WHAT DOES IT TAKE TO MAKE SOMETHING A RELIGION?
Have you been wondering in this World Cup time how soccer became a worldwide religion? Click here for some thoughts from the perspective of a citizen of India, where I learned to play soccer as a boy, though we called it football. Is this what the Ten Commandments is referring to when God says there to have "no other gods"?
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ARCHBISHOP EGAN VS HOWARD STERN?
The Catholic Church in the U.S. is seeking a more prominent place in the media.
So it has worked out an agreement with Sirius satellite radio to create the Catholic Channel, which will be launched this fall.
The 24-hour a day, seven-days-a-week channel on the subscriber radio service will even feature regular appearances by Cardinal Edward M. Egan, archbishop of New York.
Listeners can even hear daily Mass from St. Patrick's Cathedral in New York. But apparently the idea will be to rely a lot on a talk-show format.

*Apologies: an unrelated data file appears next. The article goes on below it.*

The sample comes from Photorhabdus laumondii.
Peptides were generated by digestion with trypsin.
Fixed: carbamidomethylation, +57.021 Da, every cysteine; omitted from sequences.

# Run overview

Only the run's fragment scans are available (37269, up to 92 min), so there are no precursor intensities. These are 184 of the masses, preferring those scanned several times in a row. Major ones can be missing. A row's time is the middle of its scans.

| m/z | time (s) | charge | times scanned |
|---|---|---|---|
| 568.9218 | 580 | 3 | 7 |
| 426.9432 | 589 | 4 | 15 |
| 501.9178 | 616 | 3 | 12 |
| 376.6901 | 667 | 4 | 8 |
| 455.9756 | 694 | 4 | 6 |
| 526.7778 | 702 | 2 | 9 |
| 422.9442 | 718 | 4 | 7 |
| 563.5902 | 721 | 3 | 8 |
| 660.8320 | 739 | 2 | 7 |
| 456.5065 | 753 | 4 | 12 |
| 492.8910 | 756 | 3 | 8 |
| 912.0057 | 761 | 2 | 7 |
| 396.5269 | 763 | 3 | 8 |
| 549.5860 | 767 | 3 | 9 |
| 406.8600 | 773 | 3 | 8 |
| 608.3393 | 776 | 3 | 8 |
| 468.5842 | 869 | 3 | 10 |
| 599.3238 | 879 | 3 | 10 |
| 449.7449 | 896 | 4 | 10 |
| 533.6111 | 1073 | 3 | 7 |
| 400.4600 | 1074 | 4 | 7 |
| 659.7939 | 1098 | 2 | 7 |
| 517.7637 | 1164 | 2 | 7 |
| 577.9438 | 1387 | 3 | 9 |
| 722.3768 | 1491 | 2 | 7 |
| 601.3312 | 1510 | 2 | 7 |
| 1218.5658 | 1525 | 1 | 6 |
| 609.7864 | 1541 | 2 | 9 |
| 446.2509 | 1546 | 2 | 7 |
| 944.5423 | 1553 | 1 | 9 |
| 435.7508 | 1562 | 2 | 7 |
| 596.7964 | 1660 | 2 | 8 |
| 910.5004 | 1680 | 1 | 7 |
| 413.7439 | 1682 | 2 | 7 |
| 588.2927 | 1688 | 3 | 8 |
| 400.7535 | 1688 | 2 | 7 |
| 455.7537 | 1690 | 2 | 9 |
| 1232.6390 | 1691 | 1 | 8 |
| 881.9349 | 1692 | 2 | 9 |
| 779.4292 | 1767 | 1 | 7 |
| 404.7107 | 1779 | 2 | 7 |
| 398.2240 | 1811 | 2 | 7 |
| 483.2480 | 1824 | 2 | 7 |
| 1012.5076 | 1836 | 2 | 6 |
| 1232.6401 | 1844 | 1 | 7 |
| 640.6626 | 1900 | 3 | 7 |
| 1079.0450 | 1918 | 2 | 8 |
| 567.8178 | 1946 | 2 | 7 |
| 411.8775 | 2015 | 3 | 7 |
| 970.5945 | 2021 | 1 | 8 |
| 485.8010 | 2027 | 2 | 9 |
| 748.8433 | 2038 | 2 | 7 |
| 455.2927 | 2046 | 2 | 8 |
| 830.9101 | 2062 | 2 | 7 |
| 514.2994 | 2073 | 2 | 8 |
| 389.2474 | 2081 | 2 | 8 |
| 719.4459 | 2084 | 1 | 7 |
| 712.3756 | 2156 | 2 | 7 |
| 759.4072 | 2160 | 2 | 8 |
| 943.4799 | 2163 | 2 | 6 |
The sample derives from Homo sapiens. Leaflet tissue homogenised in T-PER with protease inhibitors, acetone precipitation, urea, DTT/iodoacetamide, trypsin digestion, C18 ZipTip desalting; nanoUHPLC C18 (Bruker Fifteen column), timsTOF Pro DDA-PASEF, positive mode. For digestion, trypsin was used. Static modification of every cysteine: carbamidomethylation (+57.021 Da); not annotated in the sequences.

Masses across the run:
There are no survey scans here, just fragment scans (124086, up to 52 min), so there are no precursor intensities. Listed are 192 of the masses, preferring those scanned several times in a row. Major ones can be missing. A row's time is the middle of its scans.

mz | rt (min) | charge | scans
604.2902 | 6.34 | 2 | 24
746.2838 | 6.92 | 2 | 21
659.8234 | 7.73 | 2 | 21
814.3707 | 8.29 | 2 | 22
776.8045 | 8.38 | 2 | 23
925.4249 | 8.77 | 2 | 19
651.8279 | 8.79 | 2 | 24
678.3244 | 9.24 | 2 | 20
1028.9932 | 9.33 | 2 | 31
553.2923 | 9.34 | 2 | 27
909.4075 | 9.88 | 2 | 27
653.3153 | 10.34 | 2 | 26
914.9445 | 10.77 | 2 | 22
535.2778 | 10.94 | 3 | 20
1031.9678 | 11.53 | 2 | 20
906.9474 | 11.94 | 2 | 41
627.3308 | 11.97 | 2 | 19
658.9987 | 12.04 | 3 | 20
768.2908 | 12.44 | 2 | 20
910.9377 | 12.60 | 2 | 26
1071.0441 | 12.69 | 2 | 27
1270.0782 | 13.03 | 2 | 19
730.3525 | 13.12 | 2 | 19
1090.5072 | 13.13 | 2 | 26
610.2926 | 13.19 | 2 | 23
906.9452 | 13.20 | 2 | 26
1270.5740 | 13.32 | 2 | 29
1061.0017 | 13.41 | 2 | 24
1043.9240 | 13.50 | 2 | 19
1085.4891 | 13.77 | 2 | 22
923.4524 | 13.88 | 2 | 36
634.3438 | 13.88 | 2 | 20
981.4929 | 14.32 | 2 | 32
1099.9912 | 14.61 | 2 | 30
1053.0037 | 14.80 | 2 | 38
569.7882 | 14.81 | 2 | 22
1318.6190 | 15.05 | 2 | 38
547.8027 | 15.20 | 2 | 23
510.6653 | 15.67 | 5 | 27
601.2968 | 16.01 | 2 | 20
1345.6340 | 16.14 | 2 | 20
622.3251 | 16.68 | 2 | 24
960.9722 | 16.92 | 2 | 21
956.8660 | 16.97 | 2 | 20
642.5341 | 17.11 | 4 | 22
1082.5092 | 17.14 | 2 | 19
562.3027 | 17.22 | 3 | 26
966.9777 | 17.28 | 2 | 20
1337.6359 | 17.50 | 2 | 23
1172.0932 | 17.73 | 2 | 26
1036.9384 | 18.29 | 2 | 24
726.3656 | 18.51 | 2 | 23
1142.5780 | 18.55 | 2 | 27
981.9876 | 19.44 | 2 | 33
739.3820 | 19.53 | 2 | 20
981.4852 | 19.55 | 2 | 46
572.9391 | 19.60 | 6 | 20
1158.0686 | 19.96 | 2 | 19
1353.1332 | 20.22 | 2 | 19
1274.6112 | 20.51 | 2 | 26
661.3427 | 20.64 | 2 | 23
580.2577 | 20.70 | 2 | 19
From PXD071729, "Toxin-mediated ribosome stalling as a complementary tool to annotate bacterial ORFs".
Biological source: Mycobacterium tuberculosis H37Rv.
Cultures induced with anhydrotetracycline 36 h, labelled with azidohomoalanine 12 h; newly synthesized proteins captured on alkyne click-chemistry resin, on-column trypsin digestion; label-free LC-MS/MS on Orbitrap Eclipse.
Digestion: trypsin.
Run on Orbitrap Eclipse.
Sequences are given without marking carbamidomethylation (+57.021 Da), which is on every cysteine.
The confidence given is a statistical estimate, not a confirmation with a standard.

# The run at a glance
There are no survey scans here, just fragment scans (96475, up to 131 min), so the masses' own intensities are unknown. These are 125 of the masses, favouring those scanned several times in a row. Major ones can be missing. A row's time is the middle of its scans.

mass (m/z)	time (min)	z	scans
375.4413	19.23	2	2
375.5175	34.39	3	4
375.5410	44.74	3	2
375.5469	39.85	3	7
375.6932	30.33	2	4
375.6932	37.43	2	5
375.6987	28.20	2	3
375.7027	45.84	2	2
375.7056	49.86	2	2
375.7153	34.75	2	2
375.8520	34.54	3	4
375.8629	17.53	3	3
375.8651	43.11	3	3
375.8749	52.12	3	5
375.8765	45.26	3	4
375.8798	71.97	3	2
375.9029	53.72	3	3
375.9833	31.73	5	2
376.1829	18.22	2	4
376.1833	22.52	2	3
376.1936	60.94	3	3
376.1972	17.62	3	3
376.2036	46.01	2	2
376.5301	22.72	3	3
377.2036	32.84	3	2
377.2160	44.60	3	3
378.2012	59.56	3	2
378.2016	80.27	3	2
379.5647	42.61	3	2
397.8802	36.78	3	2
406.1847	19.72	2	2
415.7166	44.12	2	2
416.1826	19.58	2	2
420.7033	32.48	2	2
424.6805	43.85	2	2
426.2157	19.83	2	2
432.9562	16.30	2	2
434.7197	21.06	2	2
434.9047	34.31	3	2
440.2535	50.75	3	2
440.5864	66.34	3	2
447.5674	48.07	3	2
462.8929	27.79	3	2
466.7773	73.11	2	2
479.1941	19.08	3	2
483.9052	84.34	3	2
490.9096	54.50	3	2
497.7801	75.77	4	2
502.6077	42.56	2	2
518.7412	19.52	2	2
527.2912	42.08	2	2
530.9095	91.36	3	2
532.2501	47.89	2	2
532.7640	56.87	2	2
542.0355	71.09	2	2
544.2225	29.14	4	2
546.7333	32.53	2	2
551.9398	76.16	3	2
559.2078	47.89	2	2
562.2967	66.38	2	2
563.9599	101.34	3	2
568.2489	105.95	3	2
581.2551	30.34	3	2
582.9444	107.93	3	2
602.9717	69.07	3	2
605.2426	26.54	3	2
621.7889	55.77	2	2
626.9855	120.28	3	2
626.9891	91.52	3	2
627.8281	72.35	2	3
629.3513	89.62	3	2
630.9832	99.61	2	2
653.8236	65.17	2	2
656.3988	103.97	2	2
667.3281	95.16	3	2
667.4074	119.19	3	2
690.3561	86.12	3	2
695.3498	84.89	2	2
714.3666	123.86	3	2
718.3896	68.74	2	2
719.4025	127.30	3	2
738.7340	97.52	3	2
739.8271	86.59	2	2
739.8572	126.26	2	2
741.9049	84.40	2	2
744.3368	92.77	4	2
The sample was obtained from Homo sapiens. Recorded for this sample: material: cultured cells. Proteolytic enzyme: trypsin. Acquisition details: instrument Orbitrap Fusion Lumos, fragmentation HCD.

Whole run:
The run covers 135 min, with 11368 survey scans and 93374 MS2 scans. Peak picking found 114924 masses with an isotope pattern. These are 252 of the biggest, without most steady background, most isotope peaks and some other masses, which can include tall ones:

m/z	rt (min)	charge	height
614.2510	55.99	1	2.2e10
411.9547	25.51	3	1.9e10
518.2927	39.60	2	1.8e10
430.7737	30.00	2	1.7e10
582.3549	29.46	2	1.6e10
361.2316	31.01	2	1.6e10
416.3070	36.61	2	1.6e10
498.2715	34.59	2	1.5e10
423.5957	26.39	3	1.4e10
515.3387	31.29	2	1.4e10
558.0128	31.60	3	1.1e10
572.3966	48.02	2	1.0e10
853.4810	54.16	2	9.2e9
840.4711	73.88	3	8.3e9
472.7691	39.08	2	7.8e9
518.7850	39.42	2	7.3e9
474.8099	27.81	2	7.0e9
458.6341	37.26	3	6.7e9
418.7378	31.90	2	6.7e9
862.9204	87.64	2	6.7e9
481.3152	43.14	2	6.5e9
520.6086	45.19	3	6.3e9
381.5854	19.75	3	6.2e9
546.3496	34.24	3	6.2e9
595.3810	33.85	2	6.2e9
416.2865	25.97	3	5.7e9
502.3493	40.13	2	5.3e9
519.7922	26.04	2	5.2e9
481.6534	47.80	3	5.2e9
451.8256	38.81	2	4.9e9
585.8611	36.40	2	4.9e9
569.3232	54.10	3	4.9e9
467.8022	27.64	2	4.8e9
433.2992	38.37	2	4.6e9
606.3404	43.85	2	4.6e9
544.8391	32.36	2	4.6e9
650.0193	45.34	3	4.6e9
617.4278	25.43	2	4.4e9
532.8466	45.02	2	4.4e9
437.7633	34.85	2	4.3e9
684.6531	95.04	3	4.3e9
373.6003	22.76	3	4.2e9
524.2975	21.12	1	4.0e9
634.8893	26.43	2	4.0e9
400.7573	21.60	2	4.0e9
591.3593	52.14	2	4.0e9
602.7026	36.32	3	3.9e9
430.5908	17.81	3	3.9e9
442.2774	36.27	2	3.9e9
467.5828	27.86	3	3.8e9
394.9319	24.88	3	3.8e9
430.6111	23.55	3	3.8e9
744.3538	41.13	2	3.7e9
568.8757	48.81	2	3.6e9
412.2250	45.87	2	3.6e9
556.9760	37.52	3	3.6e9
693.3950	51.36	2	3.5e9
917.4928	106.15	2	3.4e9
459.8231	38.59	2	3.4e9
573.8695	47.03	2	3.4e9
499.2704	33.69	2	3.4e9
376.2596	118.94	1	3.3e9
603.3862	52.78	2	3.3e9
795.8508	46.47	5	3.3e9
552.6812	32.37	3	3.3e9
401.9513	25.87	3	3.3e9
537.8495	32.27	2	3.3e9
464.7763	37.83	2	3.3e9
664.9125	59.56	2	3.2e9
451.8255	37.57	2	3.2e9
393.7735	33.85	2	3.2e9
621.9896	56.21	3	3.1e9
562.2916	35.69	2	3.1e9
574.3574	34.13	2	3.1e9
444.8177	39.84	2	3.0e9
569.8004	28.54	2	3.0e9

It won't surprise you, probably, to learn that this is not the church's first effort to reach out to people through radio. Already such networks as EWTN are available for radio listeners. In fact, for a fairly crowdy list of Catholic radio offerings, click here.
But free radio is a little different from satellite subscriber-paid radio, so it will be interesting to see how the church does in this new format.
When Jesus said go into all the world and preach the gospel, you have to wonder whether he had satellite radio in mind.
To read my latest Kansas City Star work, click here.
P.S.: In response to yesterday's entry here about the recent death of William Sloane Coffin, a helpful and well-versed reader (well, that describes most of you, I'm learning) left a link to a story about the death in May of another great churchman, Jaroslav Pelikan, author of many important and insightful books. If you missed that link, click here. In fact, in my column this coming Saturday, I plan to mention a new book by Pelikan.